Lungs / Source: Mikael Häggström, Wikimedia Commons (Public domain)

Shortness of breath

As a result of this stimulation, the airways become red and swollen – the lower airways (the lungs) become inflamed. They fill with mucus. The swelling and mucus narrow the airways, making it harder for air to pass through. The lungs eventually become overfilled with air. The air is not refreshed enough and this leads to shortness of breath.

Asthma comes in attacks

The shortness of breath and other complaints (see below) occur in attacks and periods. An attack often occurs at night or early in the morning. People with asthma often have little or no complaints for a short or longer period of time. Nevertheless, the airways remain slightly inflamed even during this quiet period. Therefore, asthma is a chronic condition. Chronic means the long-term persistence of a disease or one or more of the symptoms of that disease.

Asthma in adults

In the vast majority of cases, asthma is diagnosed in childhood. The chance that you will still have asthma as an adult is very small. This happens to an estimated 6 in 1,000 people. If you have an immediate family member with asthma, you are more likely to get it too. But you can also develop asthma later in life if you do not have family members with asthma. Asthma can be triggered by external factors, such as your living environment or your lifestyle. An important triggering factor is smoking. Tobacco smoke is harmful to your airways and irritates them. If this happens over a longer period of time, the risk of an inflammatory reaction in your airways increases. If the irritation persists, this inflammatory response can become chronic. Air pollution is also a factor in the development of asthma; for example, living near a highway. There are also people who regularly and sometimes unintentionally inhale polluted air or chemical fumes as a professional. In people with hay fever or house dust mite allergy, overstimulation of the airways can also be a reason for asthma.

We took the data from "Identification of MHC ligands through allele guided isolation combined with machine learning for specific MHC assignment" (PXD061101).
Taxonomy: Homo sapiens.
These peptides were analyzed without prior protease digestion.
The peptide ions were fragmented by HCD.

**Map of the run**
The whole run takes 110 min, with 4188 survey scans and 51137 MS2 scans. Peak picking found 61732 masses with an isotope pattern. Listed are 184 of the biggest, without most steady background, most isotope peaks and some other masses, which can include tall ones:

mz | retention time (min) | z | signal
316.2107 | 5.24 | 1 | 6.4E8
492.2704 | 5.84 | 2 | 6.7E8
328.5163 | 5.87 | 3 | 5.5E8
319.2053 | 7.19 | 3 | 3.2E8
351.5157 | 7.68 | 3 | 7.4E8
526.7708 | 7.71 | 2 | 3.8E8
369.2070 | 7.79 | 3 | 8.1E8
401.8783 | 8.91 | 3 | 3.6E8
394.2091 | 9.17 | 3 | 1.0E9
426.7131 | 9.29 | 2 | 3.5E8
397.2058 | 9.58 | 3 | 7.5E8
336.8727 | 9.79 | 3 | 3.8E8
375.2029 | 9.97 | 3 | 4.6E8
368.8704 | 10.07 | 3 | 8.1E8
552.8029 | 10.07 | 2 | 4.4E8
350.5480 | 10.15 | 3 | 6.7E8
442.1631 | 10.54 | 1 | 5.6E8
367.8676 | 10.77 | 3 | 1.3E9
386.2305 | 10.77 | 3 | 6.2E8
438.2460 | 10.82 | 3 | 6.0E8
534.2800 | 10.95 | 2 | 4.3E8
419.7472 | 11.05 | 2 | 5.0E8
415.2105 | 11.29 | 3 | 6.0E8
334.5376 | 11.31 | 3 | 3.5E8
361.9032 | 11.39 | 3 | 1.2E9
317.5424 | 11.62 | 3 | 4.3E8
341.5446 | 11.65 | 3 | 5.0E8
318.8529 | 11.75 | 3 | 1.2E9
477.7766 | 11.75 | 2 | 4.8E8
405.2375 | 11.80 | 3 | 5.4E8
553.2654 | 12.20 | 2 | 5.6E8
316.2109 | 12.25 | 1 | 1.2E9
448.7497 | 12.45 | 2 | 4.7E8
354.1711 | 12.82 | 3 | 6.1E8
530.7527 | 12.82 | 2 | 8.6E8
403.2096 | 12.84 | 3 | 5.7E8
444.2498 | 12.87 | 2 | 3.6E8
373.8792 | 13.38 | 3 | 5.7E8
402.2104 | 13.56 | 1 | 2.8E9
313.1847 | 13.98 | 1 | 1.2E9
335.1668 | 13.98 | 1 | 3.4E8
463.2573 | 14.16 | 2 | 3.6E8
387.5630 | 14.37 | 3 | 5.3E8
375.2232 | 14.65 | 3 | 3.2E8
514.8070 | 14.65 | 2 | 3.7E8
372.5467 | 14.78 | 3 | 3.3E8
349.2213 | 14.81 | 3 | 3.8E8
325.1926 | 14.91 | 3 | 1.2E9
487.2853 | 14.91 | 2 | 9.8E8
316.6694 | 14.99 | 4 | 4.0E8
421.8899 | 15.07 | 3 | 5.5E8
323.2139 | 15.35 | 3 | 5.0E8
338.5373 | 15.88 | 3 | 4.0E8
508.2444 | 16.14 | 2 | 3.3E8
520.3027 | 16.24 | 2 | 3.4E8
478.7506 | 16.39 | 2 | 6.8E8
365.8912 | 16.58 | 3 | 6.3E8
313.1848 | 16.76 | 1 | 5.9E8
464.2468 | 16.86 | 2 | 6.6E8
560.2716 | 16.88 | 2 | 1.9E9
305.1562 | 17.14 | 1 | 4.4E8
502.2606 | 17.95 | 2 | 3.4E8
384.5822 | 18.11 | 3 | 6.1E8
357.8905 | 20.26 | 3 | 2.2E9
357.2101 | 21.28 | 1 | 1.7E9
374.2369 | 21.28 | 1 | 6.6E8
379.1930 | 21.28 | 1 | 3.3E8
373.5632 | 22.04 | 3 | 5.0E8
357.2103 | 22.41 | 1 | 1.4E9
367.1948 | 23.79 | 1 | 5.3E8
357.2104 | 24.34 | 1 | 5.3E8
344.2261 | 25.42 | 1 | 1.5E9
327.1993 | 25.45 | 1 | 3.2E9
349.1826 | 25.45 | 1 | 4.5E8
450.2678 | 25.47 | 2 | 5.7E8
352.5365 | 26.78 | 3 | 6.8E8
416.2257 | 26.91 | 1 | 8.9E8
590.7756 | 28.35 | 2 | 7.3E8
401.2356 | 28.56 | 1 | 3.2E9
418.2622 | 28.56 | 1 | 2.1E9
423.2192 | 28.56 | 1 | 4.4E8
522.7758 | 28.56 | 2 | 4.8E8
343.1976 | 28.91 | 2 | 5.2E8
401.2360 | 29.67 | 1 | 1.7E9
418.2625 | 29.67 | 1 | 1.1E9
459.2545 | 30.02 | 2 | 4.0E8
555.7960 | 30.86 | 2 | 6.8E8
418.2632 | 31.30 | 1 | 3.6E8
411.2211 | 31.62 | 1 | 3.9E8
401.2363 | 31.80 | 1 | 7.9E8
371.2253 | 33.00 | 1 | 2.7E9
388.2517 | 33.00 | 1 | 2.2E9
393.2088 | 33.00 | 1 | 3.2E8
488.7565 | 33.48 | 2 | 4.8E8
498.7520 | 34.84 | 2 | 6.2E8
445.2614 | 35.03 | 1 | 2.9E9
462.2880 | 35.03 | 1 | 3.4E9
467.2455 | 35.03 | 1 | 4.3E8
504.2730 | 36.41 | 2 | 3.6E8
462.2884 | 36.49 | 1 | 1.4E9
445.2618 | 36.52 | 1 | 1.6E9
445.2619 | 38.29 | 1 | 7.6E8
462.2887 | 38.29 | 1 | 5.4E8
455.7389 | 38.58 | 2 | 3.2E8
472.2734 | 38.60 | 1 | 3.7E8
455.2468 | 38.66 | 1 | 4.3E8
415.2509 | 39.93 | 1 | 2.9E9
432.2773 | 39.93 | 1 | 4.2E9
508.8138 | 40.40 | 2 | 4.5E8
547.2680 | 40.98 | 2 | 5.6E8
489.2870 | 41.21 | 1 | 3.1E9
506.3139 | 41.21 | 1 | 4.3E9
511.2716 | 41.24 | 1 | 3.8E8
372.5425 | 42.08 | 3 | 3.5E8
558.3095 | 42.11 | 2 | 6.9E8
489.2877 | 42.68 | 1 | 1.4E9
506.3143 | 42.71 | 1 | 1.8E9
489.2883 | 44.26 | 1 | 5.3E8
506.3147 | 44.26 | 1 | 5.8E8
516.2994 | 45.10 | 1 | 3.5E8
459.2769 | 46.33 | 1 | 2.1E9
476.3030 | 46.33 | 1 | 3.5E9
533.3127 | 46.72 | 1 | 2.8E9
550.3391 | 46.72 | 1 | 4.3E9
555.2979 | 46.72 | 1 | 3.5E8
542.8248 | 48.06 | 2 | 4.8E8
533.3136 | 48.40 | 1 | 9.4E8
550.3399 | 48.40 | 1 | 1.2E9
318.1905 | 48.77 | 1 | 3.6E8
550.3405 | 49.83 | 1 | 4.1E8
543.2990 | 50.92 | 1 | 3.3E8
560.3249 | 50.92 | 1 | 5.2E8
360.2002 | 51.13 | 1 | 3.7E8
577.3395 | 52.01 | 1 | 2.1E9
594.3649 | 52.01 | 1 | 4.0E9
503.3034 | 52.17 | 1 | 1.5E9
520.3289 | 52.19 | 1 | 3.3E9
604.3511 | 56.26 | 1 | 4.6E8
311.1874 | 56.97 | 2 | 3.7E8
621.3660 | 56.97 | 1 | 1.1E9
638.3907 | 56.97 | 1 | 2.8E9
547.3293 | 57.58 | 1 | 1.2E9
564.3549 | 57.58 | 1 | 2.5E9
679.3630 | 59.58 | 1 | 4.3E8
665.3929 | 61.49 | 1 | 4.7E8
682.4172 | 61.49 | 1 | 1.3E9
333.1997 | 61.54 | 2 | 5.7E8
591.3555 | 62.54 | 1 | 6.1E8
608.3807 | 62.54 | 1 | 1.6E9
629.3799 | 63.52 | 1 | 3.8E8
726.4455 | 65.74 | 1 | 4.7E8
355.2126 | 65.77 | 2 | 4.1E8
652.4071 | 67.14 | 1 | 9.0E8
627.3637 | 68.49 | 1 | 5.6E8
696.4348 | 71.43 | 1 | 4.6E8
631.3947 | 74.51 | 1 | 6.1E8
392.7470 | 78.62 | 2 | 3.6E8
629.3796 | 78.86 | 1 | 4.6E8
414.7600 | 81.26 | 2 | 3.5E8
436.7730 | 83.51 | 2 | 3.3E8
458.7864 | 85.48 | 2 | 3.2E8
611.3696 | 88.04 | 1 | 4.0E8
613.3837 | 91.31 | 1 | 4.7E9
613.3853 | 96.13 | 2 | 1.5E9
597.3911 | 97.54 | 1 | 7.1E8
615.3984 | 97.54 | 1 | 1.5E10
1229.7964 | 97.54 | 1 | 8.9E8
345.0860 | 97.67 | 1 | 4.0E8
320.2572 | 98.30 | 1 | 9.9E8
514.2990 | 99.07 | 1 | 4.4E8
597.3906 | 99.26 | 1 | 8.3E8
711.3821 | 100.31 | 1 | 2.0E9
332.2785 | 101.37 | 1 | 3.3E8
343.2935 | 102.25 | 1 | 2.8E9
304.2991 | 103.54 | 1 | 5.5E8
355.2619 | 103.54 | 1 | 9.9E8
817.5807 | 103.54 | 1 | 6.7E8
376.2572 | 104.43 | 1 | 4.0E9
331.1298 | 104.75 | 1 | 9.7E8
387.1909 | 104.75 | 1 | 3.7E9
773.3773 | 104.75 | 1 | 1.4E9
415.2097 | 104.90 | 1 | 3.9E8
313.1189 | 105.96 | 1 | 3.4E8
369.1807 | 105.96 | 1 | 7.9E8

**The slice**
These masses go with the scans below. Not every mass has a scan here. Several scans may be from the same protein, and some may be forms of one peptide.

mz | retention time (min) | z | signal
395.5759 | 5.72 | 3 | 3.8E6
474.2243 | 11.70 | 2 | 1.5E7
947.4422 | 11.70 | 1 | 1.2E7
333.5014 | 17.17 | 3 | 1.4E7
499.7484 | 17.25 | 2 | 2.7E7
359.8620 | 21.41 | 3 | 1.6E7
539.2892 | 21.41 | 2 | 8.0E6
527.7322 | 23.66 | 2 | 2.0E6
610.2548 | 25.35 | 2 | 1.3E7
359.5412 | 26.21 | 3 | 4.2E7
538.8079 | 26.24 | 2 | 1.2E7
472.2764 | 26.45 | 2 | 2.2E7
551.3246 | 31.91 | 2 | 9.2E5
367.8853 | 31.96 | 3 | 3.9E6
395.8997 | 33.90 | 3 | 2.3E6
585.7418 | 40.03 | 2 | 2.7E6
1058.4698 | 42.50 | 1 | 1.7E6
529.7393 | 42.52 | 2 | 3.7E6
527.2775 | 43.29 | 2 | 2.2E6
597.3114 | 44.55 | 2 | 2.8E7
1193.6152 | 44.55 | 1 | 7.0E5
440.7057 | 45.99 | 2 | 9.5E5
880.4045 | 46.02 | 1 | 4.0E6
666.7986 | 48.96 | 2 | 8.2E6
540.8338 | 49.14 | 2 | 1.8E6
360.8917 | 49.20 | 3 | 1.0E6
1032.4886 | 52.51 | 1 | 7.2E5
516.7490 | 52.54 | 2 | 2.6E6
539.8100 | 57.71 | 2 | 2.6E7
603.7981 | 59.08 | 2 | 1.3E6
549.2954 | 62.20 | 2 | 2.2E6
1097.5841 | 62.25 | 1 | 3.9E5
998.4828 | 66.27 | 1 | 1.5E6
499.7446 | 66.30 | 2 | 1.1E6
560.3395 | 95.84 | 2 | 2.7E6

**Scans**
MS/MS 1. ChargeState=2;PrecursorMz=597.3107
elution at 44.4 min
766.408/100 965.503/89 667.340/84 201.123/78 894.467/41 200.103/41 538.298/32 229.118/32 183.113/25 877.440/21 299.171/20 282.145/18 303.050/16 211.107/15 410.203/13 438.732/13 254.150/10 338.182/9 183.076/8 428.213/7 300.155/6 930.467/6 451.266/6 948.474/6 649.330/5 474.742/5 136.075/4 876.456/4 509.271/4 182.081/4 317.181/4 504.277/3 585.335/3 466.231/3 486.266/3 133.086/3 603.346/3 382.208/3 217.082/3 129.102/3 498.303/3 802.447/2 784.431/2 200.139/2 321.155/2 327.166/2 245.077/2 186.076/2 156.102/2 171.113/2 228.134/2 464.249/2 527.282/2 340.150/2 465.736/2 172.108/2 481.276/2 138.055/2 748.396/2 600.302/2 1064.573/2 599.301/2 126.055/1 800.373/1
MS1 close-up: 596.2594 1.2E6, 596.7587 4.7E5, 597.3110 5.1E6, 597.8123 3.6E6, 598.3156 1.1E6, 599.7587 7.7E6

Symptoms and complaints of asthma

Complaints

The following signs and symptoms may occur with asthma:

  • coughing, especially at night, sometimes coughing up phlegm;
  • rattling, wheezing, sawing or grumbling breathing;
  • shortness of breath in attacks or during periods;